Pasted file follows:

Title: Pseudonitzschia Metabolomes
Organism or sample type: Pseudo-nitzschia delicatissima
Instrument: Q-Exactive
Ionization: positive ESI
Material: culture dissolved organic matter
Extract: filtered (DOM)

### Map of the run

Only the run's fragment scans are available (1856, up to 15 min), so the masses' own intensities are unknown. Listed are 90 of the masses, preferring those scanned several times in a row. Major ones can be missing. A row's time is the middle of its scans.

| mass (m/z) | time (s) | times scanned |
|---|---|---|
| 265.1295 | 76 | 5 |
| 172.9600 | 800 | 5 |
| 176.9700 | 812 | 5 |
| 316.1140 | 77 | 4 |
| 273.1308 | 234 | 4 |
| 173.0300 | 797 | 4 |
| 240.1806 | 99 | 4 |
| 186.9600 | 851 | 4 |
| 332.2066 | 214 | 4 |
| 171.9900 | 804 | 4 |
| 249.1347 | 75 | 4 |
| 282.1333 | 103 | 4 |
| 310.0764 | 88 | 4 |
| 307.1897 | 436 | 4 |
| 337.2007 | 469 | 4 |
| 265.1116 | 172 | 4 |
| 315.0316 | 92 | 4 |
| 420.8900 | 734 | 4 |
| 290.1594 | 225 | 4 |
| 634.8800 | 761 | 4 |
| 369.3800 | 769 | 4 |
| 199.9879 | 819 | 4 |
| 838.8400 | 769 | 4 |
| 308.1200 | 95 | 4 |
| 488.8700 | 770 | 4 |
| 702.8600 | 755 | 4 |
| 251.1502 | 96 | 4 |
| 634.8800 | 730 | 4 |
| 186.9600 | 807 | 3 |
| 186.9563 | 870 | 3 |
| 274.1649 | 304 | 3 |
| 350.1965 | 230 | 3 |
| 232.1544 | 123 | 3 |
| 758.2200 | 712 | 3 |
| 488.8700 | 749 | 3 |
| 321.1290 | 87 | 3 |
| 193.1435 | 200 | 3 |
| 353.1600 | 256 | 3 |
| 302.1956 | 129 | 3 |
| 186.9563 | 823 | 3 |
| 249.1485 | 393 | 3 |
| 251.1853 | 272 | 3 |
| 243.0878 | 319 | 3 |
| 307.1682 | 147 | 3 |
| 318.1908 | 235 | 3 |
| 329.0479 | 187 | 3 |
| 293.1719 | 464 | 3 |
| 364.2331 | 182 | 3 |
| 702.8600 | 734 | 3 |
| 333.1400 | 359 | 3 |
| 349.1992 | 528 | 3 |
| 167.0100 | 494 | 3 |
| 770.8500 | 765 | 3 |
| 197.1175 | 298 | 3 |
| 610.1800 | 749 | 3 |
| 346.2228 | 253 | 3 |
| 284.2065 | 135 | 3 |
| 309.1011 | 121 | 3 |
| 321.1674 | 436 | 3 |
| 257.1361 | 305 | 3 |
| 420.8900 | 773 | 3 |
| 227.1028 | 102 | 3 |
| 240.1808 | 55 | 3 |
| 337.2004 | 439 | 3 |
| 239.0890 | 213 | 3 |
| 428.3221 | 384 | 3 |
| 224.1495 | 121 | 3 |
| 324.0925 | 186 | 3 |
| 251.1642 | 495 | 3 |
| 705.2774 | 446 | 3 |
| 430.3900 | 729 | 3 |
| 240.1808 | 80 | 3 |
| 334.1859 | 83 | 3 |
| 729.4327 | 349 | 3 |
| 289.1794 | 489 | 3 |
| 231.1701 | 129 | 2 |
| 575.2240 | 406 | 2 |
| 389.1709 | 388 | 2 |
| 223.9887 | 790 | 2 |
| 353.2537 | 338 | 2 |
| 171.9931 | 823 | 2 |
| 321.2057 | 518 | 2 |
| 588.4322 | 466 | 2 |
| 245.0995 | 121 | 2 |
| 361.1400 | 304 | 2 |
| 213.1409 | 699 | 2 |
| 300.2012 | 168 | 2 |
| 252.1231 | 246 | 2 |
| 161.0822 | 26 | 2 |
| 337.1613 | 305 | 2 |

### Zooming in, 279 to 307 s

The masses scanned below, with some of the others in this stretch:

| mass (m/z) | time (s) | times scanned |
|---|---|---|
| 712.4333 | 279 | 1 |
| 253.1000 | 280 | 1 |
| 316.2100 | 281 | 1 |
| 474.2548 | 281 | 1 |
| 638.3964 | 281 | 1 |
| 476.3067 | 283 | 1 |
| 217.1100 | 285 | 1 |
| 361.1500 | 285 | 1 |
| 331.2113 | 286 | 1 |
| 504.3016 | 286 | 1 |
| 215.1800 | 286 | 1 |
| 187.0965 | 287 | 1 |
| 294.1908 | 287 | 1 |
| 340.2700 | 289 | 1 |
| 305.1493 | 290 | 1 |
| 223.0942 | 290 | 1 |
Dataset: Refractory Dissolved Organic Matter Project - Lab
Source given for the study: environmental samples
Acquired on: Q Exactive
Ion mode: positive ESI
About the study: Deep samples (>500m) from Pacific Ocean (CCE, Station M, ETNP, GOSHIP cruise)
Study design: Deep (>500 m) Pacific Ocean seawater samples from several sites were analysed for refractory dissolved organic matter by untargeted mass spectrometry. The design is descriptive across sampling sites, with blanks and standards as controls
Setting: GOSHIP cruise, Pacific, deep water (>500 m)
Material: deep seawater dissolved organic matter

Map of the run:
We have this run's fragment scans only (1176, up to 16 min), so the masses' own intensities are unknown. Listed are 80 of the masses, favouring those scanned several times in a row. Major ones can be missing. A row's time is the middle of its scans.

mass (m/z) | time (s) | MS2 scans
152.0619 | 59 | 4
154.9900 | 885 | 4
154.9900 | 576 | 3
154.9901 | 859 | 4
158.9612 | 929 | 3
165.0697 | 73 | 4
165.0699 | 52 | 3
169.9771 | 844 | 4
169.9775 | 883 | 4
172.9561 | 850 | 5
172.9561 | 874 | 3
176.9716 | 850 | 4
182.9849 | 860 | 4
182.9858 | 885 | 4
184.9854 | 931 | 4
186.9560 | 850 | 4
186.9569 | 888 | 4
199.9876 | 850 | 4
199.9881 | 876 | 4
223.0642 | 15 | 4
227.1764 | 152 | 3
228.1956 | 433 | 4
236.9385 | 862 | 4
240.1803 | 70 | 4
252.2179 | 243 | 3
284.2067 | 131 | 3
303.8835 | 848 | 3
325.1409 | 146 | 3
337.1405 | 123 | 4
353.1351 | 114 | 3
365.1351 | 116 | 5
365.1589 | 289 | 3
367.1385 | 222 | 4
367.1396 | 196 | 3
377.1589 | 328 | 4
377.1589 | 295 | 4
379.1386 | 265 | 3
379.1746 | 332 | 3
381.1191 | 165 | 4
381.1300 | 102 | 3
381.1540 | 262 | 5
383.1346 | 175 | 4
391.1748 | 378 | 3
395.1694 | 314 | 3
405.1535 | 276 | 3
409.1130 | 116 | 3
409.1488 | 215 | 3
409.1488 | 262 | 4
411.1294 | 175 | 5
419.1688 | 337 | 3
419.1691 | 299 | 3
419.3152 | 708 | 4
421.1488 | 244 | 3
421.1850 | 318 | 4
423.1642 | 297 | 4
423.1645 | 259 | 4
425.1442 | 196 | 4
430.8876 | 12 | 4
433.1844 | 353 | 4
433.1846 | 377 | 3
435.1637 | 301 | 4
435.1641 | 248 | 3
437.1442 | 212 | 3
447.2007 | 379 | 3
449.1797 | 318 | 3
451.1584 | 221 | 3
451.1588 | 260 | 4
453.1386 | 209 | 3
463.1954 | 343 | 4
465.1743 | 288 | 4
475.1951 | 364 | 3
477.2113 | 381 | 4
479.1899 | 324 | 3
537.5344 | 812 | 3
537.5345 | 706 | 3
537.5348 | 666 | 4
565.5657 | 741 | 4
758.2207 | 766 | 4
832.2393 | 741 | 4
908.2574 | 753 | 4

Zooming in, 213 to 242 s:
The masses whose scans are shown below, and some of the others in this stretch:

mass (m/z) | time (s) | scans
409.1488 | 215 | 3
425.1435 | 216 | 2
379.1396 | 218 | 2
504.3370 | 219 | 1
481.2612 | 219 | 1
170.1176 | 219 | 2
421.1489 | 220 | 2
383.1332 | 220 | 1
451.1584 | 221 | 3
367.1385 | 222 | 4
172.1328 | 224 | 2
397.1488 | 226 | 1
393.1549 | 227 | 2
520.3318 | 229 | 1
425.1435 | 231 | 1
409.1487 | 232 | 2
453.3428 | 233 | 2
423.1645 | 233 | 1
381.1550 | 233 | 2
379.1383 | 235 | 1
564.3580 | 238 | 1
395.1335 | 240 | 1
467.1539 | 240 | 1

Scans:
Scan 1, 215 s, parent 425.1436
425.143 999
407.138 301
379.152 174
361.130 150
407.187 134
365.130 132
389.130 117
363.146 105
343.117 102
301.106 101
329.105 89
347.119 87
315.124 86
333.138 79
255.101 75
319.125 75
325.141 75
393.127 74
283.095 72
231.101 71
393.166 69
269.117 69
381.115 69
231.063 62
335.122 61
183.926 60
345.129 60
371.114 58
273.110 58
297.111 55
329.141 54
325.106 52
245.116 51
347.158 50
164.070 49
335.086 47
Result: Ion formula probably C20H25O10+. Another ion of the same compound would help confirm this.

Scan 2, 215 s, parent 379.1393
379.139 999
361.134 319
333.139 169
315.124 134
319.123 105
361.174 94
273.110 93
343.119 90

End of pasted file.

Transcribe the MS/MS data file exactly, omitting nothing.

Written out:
Title: Pseudonitzschia Metabolomes
Organism or sample type: Pseudo-nitzschia delicatissima
Instrument: Q-Exactive
Ionization: positive ESI
Material: culture dissolved organic matter
Extract: filtered (DOM)

### Map of the run

Only the run's fragment scans are available (1856, up to 15 min), so the masses' own intensities are unknown. Listed are 90 of the masses, preferring those scanned several times in a row. Major ones can be missing. A row's time is the middle of its scans.

| mass (m/z) | time (s) | times scanned |
|---|---|---|
| 265.1295 | 76 | 5 |
| 172.9600 | 800 | 5 |
| 176.9700 | 812 | 5 |
| 316.1140 | 77 | 4 |
| 273.1308 | 234 | 4 |
| 173.0300 | 797 | 4 |
| 240.1806 | 99 | 4 |
| 186.9600 | 851 | 4 |
| 332.2066 | 214 | 4 |
| 171.9900 | 804 | 4 |
| 249.1347 | 75 | 4 |
| 282.1333 | 103 | 4 |
| 310.0764 | 88 | 4 |
| 307.1897 | 436 | 4 |
| 337.2007 | 469 | 4 |
| 265.1116 | 172 | 4 |
| 315.0316 | 92 | 4 |
| 420.8900 | 734 | 4 |
| 290.1594 | 225 | 4 |
| 634.8800 | 761 | 4 |
| 369.3800 | 769 | 4 |
| 199.9879 | 819 | 4 |
| 838.8400 | 769 | 4 |
| 308.1200 | 95 | 4 |
| 488.8700 | 770 | 4 |
| 702.8600 | 755 | 4 |
| 251.1502 | 96 | 4 |
| 634.8800 | 730 | 4 |
| 186.9600 | 807 | 3 |
| 186.9563 | 870 | 3 |
| 274.1649 | 304 | 3 |
| 350.1965 | 230 | 3 |
| 232.1544 | 123 | 3 |
| 758.2200 | 712 | 3 |
| 488.8700 | 749 | 3 |
| 321.1290 | 87 | 3 |
| 193.1435 | 200 | 3 |
| 353.1600 | 256 | 3 |
| 302.1956 | 129 | 3 |
| 186.9563 | 823 | 3 |
| 249.1485 | 393 | 3 |
| 251.1853 | 272 | 3 |
| 243.0878 | 319 | 3 |
| 307.1682 | 147 | 3 |
| 318.1908 | 235 | 3 |
| 329.0479 | 187 | 3 |
| 293.1719 | 464 | 3 |
| 364.2331 | 182 | 3 |
| 702.8600 | 734 | 3 |
| 333.1400 | 359 | 3 |
| 349.1992 | 528 | 3 |
| 167.0100 | 494 | 3 |
| 770.8500 | 765 | 3 |
| 197.1175 | 298 | 3 |
| 610.1800 | 749 | 3 |
| 346.2228 | 253 | 3 |
| 284.2065 | 135 | 3 |
| 309.1011 | 121 | 3 |
| 321.1674 | 436 | 3 |
| 257.1361 | 305 | 3 |
| 420.8900 | 773 | 3 |
| 227.1028 | 102 | 3 |
| 240.1808 | 55 | 3 |
| 337.2004 | 439 | 3 |
| 239.0890 | 213 | 3 |
| 428.3221 | 384 | 3 |
| 224.1495 | 121 | 3 |
| 324.0925 | 186 | 3 |
| 251.1642 | 495 | 3 |
| 705.2774 | 446 | 3 |
| 430.3900 | 729 | 3 |
| 240.1808 | 80 | 3 |
| 334.1859 | 83 | 3 |
| 729.4327 | 349 | 3 |
| 289.1794 | 489 | 3 |
| 231.1701 | 129 | 2 |
| 575.2240 | 406 | 2 |
| 389.1709 | 388 | 2 |
| 223.9887 | 790 | 2 |
| 353.2537 | 338 | 2 |
| 171.9931 | 823 | 2 |
| 321.2057 | 518 | 2 |
| 588.4322 | 466 | 2 |
| 245.0995 | 121 | 2 |
| 361.1400 | 304 | 2 |
| 213.1409 | 699 | 2 |
| 300.2012 | 168 | 2 |
| 252.1231 | 246 | 2 |
| 161.0822 | 26 | 2 |
| 337.1613 | 305 | 2 |

### Zooming in, 279 to 307 s

The masses scanned below, with some of the others in this stretch:

| mass (m/z) | time (s) | times scanned |
|---|---|---|
| 712.4333 | 279 | 1 |
| 253.1000 | 280 | 1 |
| 316.2100 | 281 | 1 |
| 474.2548 | 281 | 1 |
| 638.3964 | 281 | 1 |
| 476.3067 | 283 | 1 |
| 217.1100 | 285 | 1 |
| 361.1500 | 285 | 1 |
| 331.2113 | 286 | 1 |
| 504.3016 | 286 | 1 |
| 215.1800 | 286 | 1 |
| 187.0965 | 287 | 1 |
| 294.1908 | 287 | 1 |
| 340.2700 | 289 | 1 |
| 305.1493 | 290 | 1 |
| 223.0942 | 290 | 1 |
Dataset: Refractory Dissolved Organic Matter Project - Lab
Source given for the study: environmental samples
Acquired on: Q Exactive
Ion mode: positive ESI
About the study: Deep samples (>500m) from Pacific Ocean (CCE, Station M, ETNP, GOSHIP cruise)
Study design: Deep (>500 m) Pacific Ocean seawater samples from several sites were analysed for refractory dissolved organic matter by untargeted mass spectrometry. The design is descriptive across sampling sites, with blanks and standards as controls
Setting: GOSHIP cruise, Pacific, deep water (>500 m)
Material: deep seawater dissolved organic matter

Map of the run:
We have this run's fragment scans only (1176, up to 16 min), so the masses' own intensities are unknown. Listed are 80 of the masses, favouring those scanned several times in a row. Major ones can be missing. A row's time is the middle of its scans.

mass (m/z) | time (s) | MS2 scans
152.0619 | 59 | 4
154.9900 | 885 | 4
154.9900 | 576 | 3
154.9901 | 859 | 4
158.9612 | 929 | 3
165.0697 | 73 | 4
165.0699 | 52 | 3
169.9771 | 844 | 4
169.9775 | 883 | 4
172.9561 | 850 | 5
172.9561 | 874 | 3
176.9716 | 850 | 4
182.9849 | 860 | 4
182.9858 | 885 | 4
184.9854 | 931 | 4
186.9560 | 850 | 4
186.9569 | 888 | 4
199.9876 | 850 | 4
199.9881 | 876 | 4
223.0642 | 15 | 4
227.1764 | 152 | 3
228.1956 | 433 | 4
236.9385 | 862 | 4
240.1803 | 70 | 4
252.2179 | 243 | 3
284.2067 | 131 | 3
303.8835 | 848 | 3
325.1409 | 146 | 3
337.1405 | 123 | 4
353.1351 | 114 | 3
365.1351 | 116 | 5
365.1589 | 289 | 3
367.1385 | 222 | 4
367.1396 | 196 | 3
377.1589 | 328 | 4
377.1589 | 295 | 4
379.1386 | 265 | 3
379.1746 | 332 | 3
381.1191 | 165 | 4
381.1300 | 102 | 3
381.1540 | 262 | 5
383.1346 | 175 | 4
391.1748 | 378 | 3
395.1694 | 314 | 3
405.1535 | 276 | 3
409.1130 | 116 | 3
409.1488 | 215 | 3
409.1488 | 262 | 4
411.1294 | 175 | 5
419.1688 | 337 | 3
419.1691 | 299 | 3
419.3152 | 708 | 4
421.1488 | 244 | 3
421.1850 | 318 | 4
423.1642 | 297 | 4
423.1645 | 259 | 4
425.1442 | 196 | 4
430.8876 | 12 | 4
433.1844 | 353 | 4
433.1846 | 377 | 3
435.1637 | 301 | 4
435.1641 | 248 | 3
437.1442 | 212 | 3
447.2007 | 379 | 3
449.1797 | 318 | 3
451.1584 | 221 | 3
451.1588 | 260 | 4
453.1386 | 209 | 3
463.1954 | 343 | 4
465.1743 | 288 | 4
475.1951 | 364 | 3
477.2113 | 381 | 4
479.1899 | 324 | 3
537.5344 | 812 | 3
537.5345 | 706 | 3
537.5348 | 666 | 4
565.5657 | 741 | 4
758.2207 | 766 | 4
832.2393 | 741 | 4
908.2574 | 753 | 4

Zooming in, 213 to 242 s:
The masses whose scans are shown below, and some of the others in this stretch:

mass (m/z) | time (s) | scans
409.1488 | 215 | 3
425.1435 | 216 | 2
379.1396 | 218 | 2
504.3370 | 219 | 1
481.2612 | 219 | 1
170.1176 | 219 | 2
421.1489 | 220 | 2
383.1332 | 220 | 1
451.1584 | 221 | 3
367.1385 | 222 | 4
172.1328 | 224 | 2
397.1488 | 226 | 1
393.1549 | 227 | 2
520.3318 | 229 | 1
425.1435 | 231 | 1
409.1487 | 232 | 2
453.3428 | 233 | 2
423.1645 | 233 | 1
381.1550 | 233 | 2
379.1383 | 235 | 1
564.3580 | 238 | 1
395.1335 | 240 | 1
467.1539 | 240 | 1

Scans:
Scan 1, 215 s, parent 425.1436
425.143 999
407.138 301
379.152 174
361.130 150
407.187 134
365.130 132
389.130 117
363.146 105
343.117 102
301.106 101
329.105 89
347.119 87
315.124 86
333.138 79
255.101 75
319.125 75
325.141 75
393.127 74
283.095 72
231.101 71
393.166 69
269.117 69
381.115 69
231.063 62
335.122 61
183.926 60
345.129 60
371.114 58
273.110 58
297.111 55
329.141 54
325.106 52
245.116 51
347.158 50
164.070 49
335.086 47
Result: Ion formula probably C20H25O10+. Another ion of the same compound would help confirm this.

Scan 2, 215 s, parent 379.1393
379.139 999
361.134 319
333.139 169
315.124 134
319.123 105
361.174 94
273.110 93
343.119 90